Milton Feng, who collaborated with Holonyak for over 35 years, recently described how Holonyak’s tenacious interpersonal style played a key role in one of their greatest achievements.

In 2003, during one of the coffee gatherings Holonyak held each morning in his office, he and Feng were discussing a transistor that Feng’s group had just created. Holonyak was puzzled that it didn’t generate more heat. With a leap of insight, he asked, “Did you see any light come out of your THz transistor?”

Feng admitted that at first, “I ignored his question, as a transistor expert! We only worry about the electrical signal in and out of a transistor... We do not worry about [whether] light comes out of the transistor.”

But Holonyak was relentless. “He insisted to ask me the same question each day during coffee break for about a month,” recalled Feng. “I figured Nick must know something important, and after [I] found a proper infrared detector, we found light output from the transistor with a modulated signal.”

By the following year, Feng and Holonyak had successfully used that transistor as the basis for the transistor laser.


Holonyak won a dazzling list of many of the world’s most prestigious prizes. He received the National Medal of Science from George H. W. Bush (1990), the Japan Prize from Emperor Akihito (1995), the National Medal of Technology from George W. Bush (2002), and the Global Energy Prize from Vladimir Putin (2003). Some of his other honors include the National Academy of Sciences’ Award for the Industrial Application of Science (1993), the IEEE Medal of Honor (2003), the $500,000 Lemelson-MIT Prize (2014), the Draper Prize (2015), and the Queen Elizabeth Prize for Engineering (2021).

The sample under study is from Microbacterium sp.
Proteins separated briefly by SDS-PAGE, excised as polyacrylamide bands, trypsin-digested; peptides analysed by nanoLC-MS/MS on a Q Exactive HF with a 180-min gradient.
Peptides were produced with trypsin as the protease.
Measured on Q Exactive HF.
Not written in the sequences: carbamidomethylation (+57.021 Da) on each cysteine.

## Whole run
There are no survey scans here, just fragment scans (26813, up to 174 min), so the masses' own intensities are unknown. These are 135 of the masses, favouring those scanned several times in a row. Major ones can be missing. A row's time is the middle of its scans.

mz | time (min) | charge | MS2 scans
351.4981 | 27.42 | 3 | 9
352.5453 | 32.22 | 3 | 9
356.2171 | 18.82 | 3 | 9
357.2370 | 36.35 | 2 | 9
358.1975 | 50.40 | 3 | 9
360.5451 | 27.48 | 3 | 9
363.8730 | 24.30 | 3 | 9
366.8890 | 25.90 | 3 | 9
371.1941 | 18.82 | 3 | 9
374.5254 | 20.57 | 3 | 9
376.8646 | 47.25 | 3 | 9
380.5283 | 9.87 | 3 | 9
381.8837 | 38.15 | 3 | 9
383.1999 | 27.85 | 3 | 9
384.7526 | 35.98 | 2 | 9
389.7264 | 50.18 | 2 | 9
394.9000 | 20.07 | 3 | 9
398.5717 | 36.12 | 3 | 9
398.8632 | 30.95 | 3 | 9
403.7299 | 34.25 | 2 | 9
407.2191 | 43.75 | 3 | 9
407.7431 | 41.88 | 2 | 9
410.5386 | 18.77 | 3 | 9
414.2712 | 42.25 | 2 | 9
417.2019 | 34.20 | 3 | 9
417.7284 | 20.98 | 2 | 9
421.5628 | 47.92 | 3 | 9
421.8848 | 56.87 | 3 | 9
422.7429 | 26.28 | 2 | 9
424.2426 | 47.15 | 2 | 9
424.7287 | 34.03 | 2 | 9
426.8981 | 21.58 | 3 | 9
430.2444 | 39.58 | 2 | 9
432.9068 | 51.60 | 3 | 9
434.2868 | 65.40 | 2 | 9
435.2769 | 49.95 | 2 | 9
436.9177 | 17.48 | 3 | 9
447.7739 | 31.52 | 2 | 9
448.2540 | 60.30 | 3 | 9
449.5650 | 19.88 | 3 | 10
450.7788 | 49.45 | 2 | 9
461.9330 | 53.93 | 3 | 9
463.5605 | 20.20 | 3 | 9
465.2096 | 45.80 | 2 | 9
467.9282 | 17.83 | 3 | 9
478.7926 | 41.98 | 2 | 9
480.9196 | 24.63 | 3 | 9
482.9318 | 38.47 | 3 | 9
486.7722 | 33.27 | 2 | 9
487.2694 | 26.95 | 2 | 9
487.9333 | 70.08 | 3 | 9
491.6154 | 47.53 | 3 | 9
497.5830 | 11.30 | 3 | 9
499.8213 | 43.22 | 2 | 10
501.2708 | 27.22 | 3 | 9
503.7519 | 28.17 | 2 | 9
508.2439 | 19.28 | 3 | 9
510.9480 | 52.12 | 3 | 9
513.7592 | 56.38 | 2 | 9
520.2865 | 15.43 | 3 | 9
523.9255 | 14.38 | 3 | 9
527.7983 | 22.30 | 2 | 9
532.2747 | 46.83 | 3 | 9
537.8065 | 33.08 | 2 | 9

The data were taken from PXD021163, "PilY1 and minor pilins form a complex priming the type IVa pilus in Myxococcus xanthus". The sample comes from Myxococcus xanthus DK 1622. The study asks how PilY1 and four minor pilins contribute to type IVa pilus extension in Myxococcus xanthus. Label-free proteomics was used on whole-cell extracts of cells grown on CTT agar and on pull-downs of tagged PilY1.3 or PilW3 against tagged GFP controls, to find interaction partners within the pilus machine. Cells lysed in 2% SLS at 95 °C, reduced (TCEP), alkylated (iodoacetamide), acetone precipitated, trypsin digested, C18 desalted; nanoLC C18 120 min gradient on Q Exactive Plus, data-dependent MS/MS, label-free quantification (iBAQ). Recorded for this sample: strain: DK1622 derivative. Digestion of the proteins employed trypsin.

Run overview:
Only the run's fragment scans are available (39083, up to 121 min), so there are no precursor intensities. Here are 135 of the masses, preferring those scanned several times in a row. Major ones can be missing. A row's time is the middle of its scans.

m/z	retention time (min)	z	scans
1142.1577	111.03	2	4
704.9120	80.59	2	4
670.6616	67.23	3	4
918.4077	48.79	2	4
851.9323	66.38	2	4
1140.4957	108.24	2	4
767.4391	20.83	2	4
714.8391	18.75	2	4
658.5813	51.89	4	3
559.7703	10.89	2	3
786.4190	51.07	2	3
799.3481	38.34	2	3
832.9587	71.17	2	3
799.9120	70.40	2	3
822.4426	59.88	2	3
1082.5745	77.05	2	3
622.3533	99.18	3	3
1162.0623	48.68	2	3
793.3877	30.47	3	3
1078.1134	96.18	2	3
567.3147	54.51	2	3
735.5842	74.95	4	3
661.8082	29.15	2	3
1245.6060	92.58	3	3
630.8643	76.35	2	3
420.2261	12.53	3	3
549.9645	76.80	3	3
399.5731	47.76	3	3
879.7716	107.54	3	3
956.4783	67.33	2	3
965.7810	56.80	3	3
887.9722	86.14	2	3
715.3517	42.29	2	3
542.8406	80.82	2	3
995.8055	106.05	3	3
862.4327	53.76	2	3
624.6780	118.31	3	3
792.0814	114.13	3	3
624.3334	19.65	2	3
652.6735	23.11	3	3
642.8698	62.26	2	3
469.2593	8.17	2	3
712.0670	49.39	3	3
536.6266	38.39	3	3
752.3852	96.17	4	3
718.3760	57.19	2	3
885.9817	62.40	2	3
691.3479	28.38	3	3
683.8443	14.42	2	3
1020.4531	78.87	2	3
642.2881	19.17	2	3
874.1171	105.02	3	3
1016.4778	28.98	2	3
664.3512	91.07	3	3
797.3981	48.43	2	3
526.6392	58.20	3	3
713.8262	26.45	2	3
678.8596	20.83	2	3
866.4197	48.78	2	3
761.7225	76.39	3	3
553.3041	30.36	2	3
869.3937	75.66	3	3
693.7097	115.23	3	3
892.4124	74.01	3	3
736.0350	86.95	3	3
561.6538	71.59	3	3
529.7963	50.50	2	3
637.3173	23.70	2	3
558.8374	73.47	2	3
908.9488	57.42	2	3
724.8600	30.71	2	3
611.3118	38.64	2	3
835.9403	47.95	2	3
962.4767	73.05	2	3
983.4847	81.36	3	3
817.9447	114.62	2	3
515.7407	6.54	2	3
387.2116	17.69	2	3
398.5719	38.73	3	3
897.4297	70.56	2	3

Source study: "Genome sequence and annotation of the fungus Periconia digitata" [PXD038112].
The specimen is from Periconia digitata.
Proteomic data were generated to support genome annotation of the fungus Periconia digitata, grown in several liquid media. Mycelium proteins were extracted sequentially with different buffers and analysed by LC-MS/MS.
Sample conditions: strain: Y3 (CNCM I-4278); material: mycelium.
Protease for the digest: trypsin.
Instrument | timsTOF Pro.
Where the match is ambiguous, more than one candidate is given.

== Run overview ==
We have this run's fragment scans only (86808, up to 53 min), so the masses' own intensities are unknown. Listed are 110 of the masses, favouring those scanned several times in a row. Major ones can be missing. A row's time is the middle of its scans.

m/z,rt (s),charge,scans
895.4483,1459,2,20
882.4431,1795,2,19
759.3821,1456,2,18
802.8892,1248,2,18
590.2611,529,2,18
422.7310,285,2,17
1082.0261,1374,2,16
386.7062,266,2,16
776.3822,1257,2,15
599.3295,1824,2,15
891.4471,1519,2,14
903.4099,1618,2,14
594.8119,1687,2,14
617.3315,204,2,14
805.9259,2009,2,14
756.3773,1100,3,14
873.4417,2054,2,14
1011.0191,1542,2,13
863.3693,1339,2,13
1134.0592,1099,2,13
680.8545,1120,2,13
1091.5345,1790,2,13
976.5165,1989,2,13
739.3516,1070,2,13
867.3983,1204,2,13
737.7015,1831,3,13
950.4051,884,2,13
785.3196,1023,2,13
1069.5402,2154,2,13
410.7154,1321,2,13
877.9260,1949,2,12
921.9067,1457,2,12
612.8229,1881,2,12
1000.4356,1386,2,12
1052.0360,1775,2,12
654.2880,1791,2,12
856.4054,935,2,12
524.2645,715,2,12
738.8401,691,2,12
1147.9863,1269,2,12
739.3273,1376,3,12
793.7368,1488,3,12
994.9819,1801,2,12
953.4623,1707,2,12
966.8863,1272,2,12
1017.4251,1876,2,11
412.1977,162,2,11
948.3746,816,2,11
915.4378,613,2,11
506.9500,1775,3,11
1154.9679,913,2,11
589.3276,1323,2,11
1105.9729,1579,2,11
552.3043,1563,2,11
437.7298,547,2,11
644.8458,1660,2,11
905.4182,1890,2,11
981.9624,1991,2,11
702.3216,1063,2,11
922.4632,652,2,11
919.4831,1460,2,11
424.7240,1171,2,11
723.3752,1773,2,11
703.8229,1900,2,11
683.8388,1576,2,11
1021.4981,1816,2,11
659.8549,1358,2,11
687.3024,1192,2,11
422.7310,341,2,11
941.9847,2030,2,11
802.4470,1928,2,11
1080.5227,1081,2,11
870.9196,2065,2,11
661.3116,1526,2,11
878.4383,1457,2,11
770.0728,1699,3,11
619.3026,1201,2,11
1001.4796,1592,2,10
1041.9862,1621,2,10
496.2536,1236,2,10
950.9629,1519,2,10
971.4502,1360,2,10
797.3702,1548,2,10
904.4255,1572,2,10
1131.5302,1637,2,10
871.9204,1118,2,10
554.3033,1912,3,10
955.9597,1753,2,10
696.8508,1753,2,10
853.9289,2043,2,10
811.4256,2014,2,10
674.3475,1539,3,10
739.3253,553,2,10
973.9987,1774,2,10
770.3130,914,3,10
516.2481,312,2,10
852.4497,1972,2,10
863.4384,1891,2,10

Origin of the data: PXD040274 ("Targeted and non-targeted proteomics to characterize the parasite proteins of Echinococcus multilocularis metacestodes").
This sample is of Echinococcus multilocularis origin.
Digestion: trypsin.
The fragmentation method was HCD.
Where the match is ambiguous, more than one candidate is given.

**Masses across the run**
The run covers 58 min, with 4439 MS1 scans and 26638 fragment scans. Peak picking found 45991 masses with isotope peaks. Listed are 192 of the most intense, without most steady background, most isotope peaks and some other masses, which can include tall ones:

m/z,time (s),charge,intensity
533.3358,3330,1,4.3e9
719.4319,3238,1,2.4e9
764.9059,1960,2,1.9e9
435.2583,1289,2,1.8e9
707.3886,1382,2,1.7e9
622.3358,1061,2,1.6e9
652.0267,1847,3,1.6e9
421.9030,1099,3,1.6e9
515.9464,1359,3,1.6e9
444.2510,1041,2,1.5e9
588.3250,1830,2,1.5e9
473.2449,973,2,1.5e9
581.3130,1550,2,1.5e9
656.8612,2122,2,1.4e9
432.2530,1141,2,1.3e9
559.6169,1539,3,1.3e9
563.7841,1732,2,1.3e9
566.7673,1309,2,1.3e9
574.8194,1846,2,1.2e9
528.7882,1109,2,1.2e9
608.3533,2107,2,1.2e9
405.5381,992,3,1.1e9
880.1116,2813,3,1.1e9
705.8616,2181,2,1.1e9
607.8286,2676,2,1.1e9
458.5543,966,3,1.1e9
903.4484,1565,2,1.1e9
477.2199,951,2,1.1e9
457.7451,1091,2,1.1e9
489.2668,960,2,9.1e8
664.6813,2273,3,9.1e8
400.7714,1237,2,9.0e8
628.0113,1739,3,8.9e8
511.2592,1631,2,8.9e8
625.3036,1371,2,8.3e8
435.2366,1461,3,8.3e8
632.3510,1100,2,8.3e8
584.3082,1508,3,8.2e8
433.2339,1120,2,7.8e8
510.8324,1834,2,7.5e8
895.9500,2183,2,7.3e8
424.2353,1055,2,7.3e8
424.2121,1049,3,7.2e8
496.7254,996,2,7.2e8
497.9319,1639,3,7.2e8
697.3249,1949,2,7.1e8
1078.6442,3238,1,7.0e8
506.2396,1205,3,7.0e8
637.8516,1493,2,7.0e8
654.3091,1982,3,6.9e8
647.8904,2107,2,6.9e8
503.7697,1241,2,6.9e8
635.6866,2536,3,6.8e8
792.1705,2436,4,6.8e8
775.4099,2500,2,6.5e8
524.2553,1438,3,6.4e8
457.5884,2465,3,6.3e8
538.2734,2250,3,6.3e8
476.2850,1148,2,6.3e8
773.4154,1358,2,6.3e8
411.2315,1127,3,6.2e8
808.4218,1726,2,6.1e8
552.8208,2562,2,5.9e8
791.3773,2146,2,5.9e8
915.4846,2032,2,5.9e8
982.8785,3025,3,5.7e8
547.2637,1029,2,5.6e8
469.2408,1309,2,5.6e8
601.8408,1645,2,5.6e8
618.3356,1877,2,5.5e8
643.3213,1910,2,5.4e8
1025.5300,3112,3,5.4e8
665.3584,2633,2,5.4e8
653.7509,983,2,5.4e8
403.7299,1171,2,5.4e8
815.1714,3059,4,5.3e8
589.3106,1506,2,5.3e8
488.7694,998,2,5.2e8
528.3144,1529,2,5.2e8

In 2002, the Nick Holonyak, Jr., Endowed Chair in Electrical and Computer Engineering (currently held by Feng) was established at UIUC, and in 2019, UIUC’s Micro and Nanotechnology Laboratory was renamed the Nick Holonyak, Jr. Micro and Nanotechnology Laboratory. In 2021, the IEEE established the IEEE Nick Holonyak, Jr. Medal for Semiconductor Optoelectronic Technologies.

Despite Holonyak’s numerous accolades, many people can’t help but focus, indignantly, on the biggest honor he never won: the Nobel Prize in Physics.

Eyebrows were raised back in 2000, when two of his collaborators won it for semiconductor laser work, even though, according to his former student Russell D. Dupuis, “the fundamental material contributions were made by Holonyak.”

It was an even greater shock when the Nobel Prize committee decided, in 2014, to honor LED innovation, but excluded the “Father of the LED” in favor of researchers who did blue-light LED work in the 1990s. “A travesty of justice” and “very puzzling and very disappointing” were among the printable reactions.


John Dallesasse recently reflected on Holonyak’s legacy, and the far-reaching impact of his work on lighting, communication, and high-power lasers. 

He said that Holonyak’s impact will resonate into the future because of the younger people who became creative leaders under his influence. 

“The human impact of Nick on the people who he helped to mentor and teach is something that I personally have a great deal of gratitude to him for,” added Dallesasse. “And he’s going to be missed.”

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This story was published March 13, 2023.